Public investment can be a catalyst for growth. As part of the IMF’s work on public investment, the Fiscal Affairs Department has compiled a comprehensive database on public, private, and public-private-partnerships (PPP) investment flows for 170 countries. The database also includes estimates of real public capital stocks, between 1960 and 2015. This note provides a brief overview of the data sources, methods, and main trends, and is accompanied by an update of the Investment and Capital Stock Dataset (since last release of September 2015), and a detailed Manual and FAQ of the database construction.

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Infrastructure Policy Support Initiative (IPSI)

Infrastructure investment can help secure faster and more durable growth. To get the most out of spending on infrastructure investment, the priority is to improve the quality of spending and, where appropriate, also the quantity. Toward this end, the Fund has recently launched an Infrastructure Policy Support Initiative (IPSI). This initiative consolidated ongoing efforts to help all countries increase the efficiency of public investment and explore ways to sustainably scale up such spending (see 2018 Interim Surveillance Review ).

IPSI Tools

  • Public Investment Management Assessment (PIMA) . The efficiency of public investment depends crucially on how it is managed. Countries with stronger public investment management institutions have more predictable, credible, efficient, and productive investments. The PIMA evaluates 15 institutions that shape public investment decision-making at the three key stages: (i)planning sustainable investment across the public sector; (ii) allocating investment to the right sectors and projects; and (iii) implementing projects on time and on budget. PIMA estimates the efficiency of the country’s public investment, outlines the relative institutional strengths and weaknesses, and provides practical recommendations to enhance the efficiency and impact of public investment.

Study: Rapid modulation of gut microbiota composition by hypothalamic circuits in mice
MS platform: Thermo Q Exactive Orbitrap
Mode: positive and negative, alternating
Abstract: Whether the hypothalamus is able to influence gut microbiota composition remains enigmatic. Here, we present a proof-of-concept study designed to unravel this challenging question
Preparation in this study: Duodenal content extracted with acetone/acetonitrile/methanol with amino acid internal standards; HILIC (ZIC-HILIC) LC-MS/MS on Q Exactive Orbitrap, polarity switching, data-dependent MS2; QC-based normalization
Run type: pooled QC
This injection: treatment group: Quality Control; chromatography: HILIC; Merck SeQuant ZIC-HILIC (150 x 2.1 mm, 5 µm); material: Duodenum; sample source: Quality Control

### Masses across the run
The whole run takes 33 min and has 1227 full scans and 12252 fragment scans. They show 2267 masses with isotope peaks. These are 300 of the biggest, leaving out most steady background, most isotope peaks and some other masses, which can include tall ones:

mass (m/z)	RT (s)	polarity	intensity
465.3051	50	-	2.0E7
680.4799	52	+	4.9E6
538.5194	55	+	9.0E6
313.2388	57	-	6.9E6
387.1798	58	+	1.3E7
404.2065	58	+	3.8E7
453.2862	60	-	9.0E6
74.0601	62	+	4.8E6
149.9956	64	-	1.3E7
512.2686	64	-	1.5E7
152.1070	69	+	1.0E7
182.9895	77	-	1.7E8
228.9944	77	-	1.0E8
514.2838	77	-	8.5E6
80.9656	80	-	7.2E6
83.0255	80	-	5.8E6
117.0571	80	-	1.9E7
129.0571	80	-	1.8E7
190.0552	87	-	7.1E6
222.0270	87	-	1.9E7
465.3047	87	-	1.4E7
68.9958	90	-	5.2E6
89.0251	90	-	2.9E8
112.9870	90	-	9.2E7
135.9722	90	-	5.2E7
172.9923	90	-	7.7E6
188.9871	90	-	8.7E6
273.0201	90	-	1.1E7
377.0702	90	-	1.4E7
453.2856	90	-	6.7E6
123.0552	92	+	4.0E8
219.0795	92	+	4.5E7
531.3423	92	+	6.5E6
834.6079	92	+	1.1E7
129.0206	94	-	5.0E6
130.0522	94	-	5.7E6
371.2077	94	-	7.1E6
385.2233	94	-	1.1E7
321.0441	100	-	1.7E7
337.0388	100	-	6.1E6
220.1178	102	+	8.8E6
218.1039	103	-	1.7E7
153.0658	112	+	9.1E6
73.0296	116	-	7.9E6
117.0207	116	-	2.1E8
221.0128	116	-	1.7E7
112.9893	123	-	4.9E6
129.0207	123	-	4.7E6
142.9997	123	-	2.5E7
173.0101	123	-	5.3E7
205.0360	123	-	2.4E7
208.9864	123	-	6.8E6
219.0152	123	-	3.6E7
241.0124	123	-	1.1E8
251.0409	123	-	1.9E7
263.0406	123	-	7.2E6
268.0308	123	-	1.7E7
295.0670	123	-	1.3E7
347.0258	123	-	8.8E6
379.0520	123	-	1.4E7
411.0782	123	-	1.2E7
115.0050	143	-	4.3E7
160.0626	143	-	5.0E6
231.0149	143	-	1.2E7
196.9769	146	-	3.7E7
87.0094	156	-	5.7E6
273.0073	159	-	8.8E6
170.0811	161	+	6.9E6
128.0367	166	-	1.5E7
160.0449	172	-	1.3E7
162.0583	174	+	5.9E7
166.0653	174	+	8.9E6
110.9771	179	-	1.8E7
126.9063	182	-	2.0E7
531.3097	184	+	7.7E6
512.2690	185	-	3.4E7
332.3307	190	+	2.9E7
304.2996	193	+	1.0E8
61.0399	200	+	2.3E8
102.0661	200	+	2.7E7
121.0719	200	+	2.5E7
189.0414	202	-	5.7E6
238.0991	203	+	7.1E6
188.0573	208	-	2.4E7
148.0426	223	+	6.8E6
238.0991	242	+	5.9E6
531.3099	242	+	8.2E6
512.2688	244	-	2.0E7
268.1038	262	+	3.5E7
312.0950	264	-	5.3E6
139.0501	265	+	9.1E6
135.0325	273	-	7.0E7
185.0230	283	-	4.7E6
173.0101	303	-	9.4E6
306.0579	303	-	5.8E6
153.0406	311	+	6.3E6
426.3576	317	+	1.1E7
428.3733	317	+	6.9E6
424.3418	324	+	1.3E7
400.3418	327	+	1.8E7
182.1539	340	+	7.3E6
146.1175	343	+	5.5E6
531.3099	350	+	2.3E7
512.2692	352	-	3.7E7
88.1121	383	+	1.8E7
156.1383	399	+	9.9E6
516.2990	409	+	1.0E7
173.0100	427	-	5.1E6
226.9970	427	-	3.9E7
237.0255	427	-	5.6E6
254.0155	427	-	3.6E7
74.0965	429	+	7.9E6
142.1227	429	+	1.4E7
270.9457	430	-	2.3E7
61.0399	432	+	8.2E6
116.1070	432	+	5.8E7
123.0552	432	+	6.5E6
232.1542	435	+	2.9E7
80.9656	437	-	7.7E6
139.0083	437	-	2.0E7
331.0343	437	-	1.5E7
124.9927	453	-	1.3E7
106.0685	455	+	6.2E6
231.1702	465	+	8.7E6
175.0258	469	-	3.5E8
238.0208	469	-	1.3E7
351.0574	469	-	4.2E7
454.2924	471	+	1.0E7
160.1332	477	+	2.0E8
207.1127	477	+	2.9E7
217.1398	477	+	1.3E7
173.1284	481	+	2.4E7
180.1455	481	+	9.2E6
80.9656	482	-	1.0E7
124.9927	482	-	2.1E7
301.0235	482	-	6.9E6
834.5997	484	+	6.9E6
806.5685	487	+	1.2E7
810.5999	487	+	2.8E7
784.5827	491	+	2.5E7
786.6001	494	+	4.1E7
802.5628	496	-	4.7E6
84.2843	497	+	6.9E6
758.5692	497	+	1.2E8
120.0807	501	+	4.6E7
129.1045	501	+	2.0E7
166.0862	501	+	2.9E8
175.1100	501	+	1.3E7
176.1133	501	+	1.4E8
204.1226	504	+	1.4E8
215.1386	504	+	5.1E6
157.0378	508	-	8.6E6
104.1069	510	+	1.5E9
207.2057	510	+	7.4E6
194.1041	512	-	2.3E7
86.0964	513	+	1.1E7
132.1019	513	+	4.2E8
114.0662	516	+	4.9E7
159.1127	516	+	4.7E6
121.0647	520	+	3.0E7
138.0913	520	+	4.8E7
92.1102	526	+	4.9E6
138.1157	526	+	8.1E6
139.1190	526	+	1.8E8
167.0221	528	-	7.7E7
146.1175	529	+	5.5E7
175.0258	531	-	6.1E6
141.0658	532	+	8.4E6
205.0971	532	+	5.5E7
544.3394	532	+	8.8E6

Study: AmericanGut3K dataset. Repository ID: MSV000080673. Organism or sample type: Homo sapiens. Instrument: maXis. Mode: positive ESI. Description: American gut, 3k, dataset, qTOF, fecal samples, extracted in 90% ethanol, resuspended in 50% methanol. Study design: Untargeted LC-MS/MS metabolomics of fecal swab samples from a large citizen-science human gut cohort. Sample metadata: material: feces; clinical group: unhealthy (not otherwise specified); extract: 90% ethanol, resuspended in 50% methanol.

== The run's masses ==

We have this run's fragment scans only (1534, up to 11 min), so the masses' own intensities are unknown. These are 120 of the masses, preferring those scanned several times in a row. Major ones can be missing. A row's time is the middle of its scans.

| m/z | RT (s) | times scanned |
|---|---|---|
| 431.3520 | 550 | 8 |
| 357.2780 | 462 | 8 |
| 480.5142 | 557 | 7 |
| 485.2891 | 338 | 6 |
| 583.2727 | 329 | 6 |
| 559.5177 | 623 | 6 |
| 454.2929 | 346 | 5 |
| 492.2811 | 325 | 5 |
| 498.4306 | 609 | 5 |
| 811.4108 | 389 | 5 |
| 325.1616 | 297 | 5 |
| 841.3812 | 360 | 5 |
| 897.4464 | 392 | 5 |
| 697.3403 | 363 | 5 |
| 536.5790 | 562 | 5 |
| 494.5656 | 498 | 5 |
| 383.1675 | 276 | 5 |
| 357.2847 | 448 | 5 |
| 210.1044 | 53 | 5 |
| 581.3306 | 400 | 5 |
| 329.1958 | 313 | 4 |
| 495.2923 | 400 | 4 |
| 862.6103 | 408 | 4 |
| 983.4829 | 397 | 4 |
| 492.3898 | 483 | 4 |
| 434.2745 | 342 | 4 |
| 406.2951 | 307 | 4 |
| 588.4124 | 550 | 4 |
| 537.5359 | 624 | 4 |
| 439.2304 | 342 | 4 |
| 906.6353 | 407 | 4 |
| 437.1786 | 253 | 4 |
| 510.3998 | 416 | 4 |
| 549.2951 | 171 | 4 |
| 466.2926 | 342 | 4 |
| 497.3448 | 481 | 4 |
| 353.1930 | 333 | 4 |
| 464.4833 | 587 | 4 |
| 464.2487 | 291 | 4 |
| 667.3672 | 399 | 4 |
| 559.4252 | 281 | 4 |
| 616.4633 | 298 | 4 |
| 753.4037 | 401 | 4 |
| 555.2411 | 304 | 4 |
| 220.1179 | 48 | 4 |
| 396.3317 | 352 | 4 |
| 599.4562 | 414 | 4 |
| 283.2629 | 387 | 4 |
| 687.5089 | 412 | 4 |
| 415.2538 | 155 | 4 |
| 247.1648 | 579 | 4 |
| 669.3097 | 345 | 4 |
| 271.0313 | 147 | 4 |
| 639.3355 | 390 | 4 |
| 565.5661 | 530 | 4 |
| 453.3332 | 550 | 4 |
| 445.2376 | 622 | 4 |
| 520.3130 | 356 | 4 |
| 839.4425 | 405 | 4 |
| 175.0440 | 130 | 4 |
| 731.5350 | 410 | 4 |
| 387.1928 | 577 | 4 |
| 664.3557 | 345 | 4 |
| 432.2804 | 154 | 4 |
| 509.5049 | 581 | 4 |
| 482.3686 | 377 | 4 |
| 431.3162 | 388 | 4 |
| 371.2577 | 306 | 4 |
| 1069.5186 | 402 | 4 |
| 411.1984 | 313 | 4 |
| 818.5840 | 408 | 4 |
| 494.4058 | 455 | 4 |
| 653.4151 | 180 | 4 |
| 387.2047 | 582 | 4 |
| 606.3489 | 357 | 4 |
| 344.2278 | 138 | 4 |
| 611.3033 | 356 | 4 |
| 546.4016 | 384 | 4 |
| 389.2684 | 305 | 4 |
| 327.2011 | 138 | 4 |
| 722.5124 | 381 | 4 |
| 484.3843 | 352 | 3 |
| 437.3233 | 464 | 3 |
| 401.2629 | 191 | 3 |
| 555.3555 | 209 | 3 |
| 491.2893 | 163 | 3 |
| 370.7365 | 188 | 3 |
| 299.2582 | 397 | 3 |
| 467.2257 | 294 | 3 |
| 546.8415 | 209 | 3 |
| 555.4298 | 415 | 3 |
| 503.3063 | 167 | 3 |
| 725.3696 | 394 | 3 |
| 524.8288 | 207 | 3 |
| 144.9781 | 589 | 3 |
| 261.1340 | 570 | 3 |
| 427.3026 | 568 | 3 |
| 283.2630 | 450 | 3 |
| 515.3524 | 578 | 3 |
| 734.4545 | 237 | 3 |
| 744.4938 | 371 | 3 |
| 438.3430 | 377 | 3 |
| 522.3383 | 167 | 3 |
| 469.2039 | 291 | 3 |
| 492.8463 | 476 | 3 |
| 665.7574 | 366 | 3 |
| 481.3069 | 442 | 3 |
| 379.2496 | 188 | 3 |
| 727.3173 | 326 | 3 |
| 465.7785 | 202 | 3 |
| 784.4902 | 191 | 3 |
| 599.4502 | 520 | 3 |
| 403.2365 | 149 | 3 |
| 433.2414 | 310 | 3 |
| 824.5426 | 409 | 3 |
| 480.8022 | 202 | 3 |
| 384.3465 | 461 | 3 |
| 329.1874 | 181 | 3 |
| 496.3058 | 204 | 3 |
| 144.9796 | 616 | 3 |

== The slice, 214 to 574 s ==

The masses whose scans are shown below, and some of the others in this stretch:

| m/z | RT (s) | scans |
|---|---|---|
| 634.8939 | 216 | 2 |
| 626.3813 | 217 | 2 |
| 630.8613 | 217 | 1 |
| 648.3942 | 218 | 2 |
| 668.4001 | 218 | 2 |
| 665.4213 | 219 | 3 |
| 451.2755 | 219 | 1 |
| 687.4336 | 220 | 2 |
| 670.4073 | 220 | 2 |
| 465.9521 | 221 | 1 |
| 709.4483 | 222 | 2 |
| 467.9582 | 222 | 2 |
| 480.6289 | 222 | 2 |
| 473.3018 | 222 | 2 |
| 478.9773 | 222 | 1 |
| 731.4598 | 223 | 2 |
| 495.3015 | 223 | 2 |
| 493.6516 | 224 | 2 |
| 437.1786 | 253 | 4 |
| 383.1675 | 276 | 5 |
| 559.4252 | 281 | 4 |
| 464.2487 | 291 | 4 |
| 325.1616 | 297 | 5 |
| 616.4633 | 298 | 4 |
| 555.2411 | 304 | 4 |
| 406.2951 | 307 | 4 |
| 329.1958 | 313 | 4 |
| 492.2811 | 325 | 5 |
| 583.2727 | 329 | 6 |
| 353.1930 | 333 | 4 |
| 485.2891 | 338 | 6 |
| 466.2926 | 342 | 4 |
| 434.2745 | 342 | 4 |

• PPP Fiscal Risk Assessment Model (P-FRAM) is an analytical tool developed by the IMF and the World Bank to assess the potential fiscal costs and risks arising from Public Private Partnerships (PPP) projects. In many countries, investment projects have been procured as PPPs not for efficiency reasons, but to circumvent budget constraints and postpone recording the fiscal costs of providing infrastructure services. P-FRAM was developed to quantify the macro-fiscal implications of PPP projects. It provides a structured process for gathering and analyzing information for a PPP project in a simple, user-friendly, Excel-based platform.
  • Debt-Investment-Growth (DIG) is a dynamic macroeconomic model to support debt sustainability analysis. It allows policymakers to assess the macroeconomic consequences and potential risks associated with different financing strategies (including a mix of external concessional, external commercial, and domestic debt) and different trajectories of public investment as well as the implications of changes in investment efficiency. The model is constantly under development and can be used to look at current issues (e.g. resource revenue management, building resilience to natural disasters ).
  • Debt Sustainability Assessments (DSA) is the workhorse tool for assessing the sustainability of fiscal policies, including scaling up infrastructure investment. The DSA can also be used to examine alternative scenarios, such as higher or lower capital expenditures.